- 15% in U.S. say they or a household member was scam victim in past year
- Lower-income and less-educated adults afflicted most
- Worry about scams exceeded only by concerns about identity theft
WASHINGTON, D.C. — Financial scams are among the most common crimes affecting U.S. adults in 2023, with 15% saying at least one member of their household has fallen prey, including 8% reporting that it has happened to themselves personally.
The 15% saying they or someone in their household has succumbed to a scammer’s tricks puts scams among the four most prevalent crimes affecting American households. It is on par with the 16% each who report having had property vandalized, having had money or property stolen, or having suffered identity theft. The 8% who have been personally victimized by scammers translates into roughly 21 million U.S. adults.
Gallup included scamming for the first time this year as part of its annual measure of Americans’ victimization from crime, asking respondents if they or another household member were “tricked by a scammer into sending money or providing access to a financial account.”
Less-Educated and Lower-Income Adults Fall Prey Most
No subgroup of Americans is exempt from being scammed, but the rate is higher among non-college-educated adults and, relatedly, among those in lower-income households.
- Adults with no college education are about twice as likely as college graduates to say they have personally been victimized by a scam in the past year (11% vs. 5%, respectively).
- Similarly, those in households earning less than $50,000 per year (12%) are about twice as likely as middle-income (7%) and upper-income adults (6%) to report having been scammed.
To the extent entire households can be affected financially when one member loses money to a scam, it is notable that younger adults report the highest overall rate of household victimization, at 22%. This contrasts with fewer adults aged 50 to 64 (9%) and 65 and older (13%) experiencing a scam in their household.
Scams Are Americans’ Second-Highest Crime Worry
Gallup also regularly asks Americans how often they worry about each of the crimes included on the annual victimization list.
Being tricked by a scammer into sending money or providing access to a financial account debuts on the list this year as Americans’ second-highest victimization concern, with 57% saying they frequently or occasionally worry about it happening to them. Another 20% rarely worry about it, while 23% never do.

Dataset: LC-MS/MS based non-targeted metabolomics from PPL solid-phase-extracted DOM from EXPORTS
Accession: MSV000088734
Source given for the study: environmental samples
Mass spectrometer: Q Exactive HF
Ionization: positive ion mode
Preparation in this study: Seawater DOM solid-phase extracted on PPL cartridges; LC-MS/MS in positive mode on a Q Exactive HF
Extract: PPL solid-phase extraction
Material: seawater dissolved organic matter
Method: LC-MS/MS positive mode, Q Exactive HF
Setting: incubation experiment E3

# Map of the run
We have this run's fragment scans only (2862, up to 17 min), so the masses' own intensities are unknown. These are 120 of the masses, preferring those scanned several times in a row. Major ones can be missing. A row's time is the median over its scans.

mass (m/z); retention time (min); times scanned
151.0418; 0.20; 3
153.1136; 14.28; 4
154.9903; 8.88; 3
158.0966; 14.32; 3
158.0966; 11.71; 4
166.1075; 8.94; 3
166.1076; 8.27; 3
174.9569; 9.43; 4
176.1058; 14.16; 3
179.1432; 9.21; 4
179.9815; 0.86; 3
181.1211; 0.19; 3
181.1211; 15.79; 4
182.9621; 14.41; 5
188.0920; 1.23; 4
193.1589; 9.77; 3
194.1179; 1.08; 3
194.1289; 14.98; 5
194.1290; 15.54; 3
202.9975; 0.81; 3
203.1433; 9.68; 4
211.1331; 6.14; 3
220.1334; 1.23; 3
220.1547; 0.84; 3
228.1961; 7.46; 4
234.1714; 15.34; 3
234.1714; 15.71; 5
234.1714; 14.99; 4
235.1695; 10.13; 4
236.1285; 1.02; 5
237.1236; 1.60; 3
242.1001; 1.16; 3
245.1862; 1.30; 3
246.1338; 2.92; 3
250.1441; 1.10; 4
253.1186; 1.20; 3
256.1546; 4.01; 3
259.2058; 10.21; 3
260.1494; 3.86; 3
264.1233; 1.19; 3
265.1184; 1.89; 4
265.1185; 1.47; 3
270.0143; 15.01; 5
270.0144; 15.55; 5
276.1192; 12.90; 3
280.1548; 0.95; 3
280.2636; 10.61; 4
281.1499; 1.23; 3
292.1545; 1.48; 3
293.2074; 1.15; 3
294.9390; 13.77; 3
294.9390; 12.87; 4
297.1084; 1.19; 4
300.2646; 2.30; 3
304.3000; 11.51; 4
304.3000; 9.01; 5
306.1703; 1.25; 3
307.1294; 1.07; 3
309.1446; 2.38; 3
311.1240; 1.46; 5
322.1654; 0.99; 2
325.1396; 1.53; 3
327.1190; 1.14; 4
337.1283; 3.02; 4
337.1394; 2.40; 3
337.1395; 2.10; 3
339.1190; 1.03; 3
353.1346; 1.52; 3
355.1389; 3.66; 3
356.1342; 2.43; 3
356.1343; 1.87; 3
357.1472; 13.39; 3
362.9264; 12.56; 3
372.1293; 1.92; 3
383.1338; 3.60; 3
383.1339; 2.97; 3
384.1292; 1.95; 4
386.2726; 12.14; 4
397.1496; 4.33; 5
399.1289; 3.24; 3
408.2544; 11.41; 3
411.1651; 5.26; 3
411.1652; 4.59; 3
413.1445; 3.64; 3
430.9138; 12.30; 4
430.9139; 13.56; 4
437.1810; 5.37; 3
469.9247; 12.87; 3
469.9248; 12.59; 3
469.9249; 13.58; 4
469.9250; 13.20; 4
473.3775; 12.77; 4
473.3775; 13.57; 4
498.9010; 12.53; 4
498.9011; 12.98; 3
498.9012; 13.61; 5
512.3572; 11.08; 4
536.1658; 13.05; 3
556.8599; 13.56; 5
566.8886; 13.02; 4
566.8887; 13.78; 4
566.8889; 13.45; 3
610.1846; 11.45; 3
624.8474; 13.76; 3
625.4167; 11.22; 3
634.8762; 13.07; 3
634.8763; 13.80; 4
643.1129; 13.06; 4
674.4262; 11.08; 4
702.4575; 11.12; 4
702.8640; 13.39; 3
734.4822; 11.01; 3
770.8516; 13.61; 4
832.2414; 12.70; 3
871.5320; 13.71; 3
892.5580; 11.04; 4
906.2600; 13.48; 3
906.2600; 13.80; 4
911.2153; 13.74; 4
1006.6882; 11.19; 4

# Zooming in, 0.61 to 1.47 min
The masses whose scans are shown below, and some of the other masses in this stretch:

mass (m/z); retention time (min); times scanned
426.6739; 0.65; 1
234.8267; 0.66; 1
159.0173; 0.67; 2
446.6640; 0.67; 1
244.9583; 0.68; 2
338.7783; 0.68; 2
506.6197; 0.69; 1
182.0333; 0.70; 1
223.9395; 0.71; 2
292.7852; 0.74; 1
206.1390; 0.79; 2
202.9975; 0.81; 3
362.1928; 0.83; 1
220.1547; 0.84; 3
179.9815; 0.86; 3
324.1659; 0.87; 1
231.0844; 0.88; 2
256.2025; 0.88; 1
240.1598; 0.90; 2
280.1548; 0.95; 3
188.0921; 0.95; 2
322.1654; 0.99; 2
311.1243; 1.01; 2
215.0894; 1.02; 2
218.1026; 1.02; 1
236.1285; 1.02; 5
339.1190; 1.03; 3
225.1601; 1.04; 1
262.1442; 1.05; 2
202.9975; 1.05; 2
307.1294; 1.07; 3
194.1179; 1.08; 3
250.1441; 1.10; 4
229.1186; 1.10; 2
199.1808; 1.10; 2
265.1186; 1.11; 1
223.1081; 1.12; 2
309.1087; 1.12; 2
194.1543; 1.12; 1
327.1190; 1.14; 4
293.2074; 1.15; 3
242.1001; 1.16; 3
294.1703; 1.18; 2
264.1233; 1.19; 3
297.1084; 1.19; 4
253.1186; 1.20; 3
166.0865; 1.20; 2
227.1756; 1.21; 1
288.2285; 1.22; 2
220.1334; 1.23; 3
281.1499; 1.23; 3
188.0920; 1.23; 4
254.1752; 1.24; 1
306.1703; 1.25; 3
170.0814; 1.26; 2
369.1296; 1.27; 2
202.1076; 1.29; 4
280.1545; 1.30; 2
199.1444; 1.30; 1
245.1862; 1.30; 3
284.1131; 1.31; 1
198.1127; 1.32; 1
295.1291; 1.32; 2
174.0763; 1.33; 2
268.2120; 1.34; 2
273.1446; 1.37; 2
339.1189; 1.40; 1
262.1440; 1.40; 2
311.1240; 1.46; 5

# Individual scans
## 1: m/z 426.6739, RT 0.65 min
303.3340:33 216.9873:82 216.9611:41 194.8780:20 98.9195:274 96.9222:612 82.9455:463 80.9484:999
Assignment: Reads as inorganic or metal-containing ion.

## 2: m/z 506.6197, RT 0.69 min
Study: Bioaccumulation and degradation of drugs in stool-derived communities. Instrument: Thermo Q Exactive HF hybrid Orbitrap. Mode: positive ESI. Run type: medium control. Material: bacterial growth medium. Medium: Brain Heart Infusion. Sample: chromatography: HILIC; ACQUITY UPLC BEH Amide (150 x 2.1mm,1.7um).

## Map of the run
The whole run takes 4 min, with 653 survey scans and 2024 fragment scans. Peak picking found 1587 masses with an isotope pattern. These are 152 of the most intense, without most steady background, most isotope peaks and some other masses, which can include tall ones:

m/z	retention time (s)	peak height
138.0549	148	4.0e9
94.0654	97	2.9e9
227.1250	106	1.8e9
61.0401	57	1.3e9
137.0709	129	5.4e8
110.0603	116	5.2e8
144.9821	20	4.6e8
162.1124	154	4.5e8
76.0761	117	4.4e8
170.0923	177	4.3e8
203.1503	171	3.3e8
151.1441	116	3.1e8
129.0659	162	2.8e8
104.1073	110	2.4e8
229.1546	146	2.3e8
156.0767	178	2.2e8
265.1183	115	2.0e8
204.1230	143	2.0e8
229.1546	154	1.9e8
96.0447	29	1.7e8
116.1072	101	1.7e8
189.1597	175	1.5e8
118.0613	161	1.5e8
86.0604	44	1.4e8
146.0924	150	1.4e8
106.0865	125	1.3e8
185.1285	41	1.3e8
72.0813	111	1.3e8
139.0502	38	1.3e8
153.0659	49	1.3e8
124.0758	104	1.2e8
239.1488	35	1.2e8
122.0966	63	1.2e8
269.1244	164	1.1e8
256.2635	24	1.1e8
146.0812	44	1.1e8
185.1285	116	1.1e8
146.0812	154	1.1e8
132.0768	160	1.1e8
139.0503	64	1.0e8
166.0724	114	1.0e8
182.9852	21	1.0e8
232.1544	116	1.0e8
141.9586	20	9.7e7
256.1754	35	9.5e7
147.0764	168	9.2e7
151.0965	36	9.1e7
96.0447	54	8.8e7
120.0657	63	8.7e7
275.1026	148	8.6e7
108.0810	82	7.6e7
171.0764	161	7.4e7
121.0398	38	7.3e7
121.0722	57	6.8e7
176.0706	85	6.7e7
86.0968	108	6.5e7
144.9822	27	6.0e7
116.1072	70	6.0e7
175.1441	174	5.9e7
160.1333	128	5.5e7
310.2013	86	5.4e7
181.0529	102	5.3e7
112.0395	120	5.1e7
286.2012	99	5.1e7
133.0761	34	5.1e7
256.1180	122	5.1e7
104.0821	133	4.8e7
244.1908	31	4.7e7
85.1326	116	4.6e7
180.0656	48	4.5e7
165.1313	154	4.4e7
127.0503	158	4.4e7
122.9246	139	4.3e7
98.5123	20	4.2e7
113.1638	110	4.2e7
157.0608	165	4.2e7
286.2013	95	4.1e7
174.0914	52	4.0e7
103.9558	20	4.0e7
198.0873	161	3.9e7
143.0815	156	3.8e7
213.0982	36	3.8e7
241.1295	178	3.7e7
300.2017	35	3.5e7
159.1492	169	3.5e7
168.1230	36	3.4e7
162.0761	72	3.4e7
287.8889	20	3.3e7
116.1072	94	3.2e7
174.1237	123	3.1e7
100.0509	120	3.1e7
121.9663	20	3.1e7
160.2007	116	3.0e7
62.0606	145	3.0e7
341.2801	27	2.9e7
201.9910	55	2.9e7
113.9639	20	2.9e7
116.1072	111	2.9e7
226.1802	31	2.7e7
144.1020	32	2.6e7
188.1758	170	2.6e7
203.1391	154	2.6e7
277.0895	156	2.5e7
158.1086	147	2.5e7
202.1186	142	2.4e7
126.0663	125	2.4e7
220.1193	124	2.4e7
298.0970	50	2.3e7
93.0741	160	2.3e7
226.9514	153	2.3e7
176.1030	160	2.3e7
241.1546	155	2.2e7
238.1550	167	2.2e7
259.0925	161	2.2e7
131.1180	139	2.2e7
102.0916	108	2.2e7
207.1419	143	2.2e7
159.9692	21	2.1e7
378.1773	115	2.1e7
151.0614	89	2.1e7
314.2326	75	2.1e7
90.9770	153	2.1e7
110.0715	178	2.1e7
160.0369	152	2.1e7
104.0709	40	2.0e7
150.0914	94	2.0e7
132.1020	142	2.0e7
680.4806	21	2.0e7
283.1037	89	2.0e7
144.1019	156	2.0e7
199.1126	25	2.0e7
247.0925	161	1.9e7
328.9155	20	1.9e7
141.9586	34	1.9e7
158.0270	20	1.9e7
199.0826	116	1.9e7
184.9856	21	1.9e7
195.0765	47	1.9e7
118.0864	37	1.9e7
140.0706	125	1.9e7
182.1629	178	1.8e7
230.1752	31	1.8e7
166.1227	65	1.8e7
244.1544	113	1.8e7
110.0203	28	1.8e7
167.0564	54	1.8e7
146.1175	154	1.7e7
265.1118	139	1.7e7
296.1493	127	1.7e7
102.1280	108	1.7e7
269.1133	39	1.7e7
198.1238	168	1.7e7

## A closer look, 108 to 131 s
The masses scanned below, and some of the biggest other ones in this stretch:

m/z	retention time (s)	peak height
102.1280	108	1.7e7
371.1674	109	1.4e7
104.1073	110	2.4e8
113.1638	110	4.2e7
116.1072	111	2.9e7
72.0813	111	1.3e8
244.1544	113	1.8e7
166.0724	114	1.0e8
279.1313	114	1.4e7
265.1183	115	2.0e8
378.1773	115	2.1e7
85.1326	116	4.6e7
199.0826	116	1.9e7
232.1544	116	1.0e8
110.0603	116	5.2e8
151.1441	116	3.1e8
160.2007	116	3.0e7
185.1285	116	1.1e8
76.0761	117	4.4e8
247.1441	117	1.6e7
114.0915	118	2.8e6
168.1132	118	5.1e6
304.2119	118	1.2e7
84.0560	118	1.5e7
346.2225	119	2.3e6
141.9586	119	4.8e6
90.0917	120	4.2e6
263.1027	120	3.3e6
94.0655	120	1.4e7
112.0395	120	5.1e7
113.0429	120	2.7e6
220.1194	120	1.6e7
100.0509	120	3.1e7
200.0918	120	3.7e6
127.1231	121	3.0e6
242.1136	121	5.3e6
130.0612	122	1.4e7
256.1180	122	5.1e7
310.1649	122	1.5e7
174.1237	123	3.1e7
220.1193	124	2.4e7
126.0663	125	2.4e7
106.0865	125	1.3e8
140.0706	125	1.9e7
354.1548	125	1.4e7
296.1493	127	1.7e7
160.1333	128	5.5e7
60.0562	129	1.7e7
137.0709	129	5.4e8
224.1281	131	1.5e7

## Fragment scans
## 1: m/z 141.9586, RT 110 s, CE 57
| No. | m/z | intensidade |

Only identity theft, with 72% worrying about it, ranks higher than scams. Although similar percentages report experiencing each type of crime, more may worry about identity theft on the assumption that the ramifications will be more serious, or that they are less able to prevent it from happening to them.
Meanwhile, as Gallup previously reported, half of Americans worry about having their car stolen or broken into, and fear of the remaining crimes on the list descends from there.
There are only minor differences across societal subgroups in the amount people worry overall about being scammed. However, some distinctions are seen in the percentages worried “frequently.”
- The percentage worried frequently is highest, at 41%, among American households earning less than $50,000 per year and lowest among those earning $100,000 or more (26%).
- Similar differences are seen by education, with frequent worry highest among adults with no college experience (42%) and lowest among college graduates (24%).
- Additionally, women (39%) are a bit more likely than men (30%) to worry frequently about being scammed, while there are no significant differences by age.
Relatively Few Report Scams to the Police
The survey also suggests that Americans whose household was victimized by a scam are far less likely than those experiencing the other top crimes to say they reported the incident to the police. Whereas a majority of those experiencing property theft, experiencing identity theft, or having their home or other property vandalized say the incident was reported to the police, the figure is below 30% for scam victims.
One reason relatively few scam victims report the crime to the police could be that they turn to other authorities instead. However, the Federal Trade Commission (FTC), the lead federal clearinghouse for these data, received just 2.4 million reports of fraud from Americans last year, representing barely 10% of the number who may have been victimized according to the Gallup data.
Victims who paid scammers using a debit or credit card may have contacted their bank or credit card company instead. However, filing a police report is still often required before banks will issue customers a refund for such scam payments.
More generally, many Americans may not have reported these crimes because they weren’t sure whom to contact, because they felt embarrassed about having been duped, because it involved a small amount of money or because they assumed nothing could be done. While there may be some truth to the latter point, the FTC encourages all scam and other fraud victims to register their incident with them, as it helps authorities monitor and bring cases against those perpetrating these crimes.
Scams involving bad actors trying to trick people into parting with their money through fraudulent purchases, investments, donations and other means have become ubiquitous, targeting consumers via text, over the phone and online.
The toll this is taking on the American public is evident in the relatively high percentage saying their household was affected in the past year. It also adds to the mental stress Americans must bear, scoring high on their list of crime worries and potentially taking some of the joy out of holiday shopping.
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